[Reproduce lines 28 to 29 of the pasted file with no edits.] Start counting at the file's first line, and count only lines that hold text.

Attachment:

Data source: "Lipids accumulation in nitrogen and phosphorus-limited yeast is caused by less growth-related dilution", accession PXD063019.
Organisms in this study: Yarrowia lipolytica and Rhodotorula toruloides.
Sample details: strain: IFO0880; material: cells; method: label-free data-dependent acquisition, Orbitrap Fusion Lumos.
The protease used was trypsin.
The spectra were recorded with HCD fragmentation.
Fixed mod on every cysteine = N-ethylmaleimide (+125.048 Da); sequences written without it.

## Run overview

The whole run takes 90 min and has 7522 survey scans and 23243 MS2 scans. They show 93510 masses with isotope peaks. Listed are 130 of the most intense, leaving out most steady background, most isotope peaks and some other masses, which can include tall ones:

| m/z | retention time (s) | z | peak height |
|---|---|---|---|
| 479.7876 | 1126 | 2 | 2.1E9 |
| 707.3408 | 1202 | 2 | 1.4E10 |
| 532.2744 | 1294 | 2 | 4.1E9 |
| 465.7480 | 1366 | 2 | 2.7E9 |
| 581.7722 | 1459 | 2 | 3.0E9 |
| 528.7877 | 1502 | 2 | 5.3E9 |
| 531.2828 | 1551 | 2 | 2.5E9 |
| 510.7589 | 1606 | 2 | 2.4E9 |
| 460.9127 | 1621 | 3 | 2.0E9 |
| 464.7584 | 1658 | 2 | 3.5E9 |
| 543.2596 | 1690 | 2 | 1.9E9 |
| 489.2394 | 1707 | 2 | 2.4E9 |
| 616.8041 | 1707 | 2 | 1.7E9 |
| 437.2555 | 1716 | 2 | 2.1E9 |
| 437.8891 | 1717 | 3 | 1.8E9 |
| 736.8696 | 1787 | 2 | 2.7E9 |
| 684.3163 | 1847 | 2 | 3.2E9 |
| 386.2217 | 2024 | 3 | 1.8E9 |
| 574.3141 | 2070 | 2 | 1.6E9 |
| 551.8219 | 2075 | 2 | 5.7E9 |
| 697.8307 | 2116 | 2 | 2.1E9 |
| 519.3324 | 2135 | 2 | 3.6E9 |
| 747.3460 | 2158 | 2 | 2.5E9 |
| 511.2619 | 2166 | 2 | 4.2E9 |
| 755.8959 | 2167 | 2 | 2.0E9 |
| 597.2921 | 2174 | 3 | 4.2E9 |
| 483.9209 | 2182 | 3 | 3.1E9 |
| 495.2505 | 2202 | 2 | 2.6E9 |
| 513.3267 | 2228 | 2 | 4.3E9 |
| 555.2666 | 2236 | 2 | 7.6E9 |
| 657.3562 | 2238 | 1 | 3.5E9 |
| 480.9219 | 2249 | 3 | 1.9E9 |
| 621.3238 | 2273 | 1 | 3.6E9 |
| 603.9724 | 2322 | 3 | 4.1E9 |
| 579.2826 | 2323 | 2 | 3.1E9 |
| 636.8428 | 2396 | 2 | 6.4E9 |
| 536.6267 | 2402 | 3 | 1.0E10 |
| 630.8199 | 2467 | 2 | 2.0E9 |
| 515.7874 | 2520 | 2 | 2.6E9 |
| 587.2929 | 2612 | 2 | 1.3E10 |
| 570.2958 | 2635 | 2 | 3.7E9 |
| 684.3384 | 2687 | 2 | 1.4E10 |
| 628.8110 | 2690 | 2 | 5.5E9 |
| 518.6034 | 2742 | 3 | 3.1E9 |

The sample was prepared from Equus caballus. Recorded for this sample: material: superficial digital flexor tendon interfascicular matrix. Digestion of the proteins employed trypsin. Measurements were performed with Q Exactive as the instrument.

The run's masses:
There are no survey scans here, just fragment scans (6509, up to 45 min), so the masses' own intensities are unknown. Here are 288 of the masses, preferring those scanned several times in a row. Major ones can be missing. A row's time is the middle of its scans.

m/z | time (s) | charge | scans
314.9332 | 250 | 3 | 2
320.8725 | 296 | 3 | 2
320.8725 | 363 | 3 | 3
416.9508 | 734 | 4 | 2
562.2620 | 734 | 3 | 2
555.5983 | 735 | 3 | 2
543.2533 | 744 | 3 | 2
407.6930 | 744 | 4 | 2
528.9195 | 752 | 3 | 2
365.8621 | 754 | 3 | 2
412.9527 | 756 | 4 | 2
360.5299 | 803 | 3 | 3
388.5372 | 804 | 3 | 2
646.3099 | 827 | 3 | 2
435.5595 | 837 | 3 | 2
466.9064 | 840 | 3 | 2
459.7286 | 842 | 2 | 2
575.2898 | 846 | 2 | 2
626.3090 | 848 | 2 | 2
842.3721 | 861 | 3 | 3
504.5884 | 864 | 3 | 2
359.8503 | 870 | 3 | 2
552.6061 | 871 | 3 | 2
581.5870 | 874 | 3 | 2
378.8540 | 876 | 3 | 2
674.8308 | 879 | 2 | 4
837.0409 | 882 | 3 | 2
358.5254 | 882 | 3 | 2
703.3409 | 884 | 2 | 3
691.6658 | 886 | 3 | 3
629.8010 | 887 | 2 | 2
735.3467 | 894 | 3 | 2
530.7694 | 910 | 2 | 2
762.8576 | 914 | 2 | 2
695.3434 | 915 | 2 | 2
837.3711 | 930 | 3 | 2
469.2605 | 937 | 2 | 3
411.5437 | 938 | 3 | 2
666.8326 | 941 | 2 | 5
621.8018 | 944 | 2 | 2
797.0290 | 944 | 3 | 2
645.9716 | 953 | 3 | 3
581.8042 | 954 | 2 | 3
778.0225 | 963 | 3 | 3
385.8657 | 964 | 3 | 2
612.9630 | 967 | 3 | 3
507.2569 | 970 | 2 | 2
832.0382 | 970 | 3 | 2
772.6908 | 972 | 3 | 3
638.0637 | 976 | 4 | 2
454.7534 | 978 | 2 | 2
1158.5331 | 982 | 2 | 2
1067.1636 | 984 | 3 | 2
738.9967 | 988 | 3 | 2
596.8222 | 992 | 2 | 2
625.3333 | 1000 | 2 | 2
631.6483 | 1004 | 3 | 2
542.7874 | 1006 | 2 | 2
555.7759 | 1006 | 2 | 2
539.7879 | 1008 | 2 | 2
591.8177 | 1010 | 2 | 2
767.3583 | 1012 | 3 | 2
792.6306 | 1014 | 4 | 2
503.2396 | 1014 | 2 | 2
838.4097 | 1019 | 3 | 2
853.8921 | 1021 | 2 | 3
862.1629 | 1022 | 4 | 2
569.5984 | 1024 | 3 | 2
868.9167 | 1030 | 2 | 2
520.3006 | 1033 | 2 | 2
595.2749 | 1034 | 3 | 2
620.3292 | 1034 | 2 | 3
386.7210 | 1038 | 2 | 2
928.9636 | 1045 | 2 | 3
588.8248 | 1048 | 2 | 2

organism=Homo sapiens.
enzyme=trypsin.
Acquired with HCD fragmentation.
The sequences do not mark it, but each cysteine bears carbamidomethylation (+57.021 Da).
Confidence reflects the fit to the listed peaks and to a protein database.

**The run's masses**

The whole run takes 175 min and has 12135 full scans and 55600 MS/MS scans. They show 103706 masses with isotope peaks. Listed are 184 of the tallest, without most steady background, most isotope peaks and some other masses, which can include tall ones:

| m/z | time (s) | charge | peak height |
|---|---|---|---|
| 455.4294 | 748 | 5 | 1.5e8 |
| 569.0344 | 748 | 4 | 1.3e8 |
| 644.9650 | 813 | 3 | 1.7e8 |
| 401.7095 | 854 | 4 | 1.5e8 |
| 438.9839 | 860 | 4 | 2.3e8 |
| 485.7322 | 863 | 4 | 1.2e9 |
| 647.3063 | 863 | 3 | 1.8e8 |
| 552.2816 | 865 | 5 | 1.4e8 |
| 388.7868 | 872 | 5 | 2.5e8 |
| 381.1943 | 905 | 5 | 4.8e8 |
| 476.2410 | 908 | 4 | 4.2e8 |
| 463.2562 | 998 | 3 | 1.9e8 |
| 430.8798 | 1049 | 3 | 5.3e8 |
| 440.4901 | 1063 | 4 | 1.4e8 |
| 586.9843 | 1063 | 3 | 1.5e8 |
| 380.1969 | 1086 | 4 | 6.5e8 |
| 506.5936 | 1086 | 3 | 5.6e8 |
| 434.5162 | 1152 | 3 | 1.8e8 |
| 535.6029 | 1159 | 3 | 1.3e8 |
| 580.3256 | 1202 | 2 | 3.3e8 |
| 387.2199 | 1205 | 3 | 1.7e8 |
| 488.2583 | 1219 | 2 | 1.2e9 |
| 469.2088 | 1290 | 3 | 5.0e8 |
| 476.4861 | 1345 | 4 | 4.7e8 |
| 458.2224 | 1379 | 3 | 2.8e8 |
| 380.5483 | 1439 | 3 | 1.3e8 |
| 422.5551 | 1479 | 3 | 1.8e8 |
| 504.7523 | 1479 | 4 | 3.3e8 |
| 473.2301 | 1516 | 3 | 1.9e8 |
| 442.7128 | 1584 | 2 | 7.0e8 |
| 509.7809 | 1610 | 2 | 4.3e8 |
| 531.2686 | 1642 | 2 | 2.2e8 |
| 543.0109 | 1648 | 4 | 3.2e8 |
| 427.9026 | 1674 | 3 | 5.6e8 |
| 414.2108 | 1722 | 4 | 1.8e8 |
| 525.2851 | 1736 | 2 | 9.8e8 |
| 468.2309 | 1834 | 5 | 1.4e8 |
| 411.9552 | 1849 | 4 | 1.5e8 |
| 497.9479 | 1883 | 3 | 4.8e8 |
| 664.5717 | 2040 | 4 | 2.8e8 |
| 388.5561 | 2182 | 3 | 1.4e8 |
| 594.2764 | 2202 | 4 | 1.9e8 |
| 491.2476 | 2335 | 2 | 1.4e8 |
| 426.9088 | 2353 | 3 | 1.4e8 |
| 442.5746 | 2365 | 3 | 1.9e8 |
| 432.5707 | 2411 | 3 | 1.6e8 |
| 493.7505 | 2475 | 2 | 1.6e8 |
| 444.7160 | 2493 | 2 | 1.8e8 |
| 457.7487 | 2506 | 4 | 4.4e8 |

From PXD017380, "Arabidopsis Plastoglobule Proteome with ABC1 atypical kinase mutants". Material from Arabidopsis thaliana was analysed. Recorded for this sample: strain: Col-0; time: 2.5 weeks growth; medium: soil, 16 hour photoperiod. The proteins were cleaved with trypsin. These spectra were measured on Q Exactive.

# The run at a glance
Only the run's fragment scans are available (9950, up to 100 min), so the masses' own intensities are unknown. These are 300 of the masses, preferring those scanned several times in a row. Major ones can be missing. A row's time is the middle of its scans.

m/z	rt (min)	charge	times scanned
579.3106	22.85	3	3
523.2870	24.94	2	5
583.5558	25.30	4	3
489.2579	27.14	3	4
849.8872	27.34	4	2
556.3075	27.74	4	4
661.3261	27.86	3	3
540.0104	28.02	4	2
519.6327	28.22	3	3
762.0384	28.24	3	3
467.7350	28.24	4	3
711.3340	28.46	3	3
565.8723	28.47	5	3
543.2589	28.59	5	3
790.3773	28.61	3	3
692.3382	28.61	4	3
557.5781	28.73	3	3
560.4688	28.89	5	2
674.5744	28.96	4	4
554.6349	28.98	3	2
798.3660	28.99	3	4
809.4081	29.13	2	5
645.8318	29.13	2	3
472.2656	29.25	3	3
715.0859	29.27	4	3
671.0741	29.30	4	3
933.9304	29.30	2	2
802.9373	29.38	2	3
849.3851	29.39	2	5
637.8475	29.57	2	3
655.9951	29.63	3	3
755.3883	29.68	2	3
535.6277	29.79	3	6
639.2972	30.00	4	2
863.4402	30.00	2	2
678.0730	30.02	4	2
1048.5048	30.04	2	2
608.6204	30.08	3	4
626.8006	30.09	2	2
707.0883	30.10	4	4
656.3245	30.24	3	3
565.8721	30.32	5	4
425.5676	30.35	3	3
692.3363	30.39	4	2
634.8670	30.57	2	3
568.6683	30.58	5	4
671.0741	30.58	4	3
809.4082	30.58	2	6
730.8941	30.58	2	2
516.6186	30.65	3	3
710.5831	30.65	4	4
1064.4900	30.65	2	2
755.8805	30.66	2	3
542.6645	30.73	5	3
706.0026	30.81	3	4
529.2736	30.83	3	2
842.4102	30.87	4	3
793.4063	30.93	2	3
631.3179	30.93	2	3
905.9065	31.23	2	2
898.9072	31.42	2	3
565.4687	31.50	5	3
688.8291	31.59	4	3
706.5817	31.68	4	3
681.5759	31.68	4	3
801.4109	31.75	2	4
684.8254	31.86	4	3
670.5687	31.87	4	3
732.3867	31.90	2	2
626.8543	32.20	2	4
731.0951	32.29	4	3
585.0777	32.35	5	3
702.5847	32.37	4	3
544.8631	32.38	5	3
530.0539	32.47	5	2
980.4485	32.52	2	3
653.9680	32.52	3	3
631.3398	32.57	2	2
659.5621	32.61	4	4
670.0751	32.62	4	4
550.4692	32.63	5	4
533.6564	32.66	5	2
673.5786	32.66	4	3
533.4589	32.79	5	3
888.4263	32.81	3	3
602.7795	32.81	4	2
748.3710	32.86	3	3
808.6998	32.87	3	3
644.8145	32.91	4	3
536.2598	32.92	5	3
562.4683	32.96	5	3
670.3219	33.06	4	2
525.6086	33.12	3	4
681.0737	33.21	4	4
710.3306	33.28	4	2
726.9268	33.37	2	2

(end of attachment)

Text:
| 386.2217 | 2024 | 3 | 1.8E9 |
| 574.3141 | 2070 | 2 | 1.6E9 |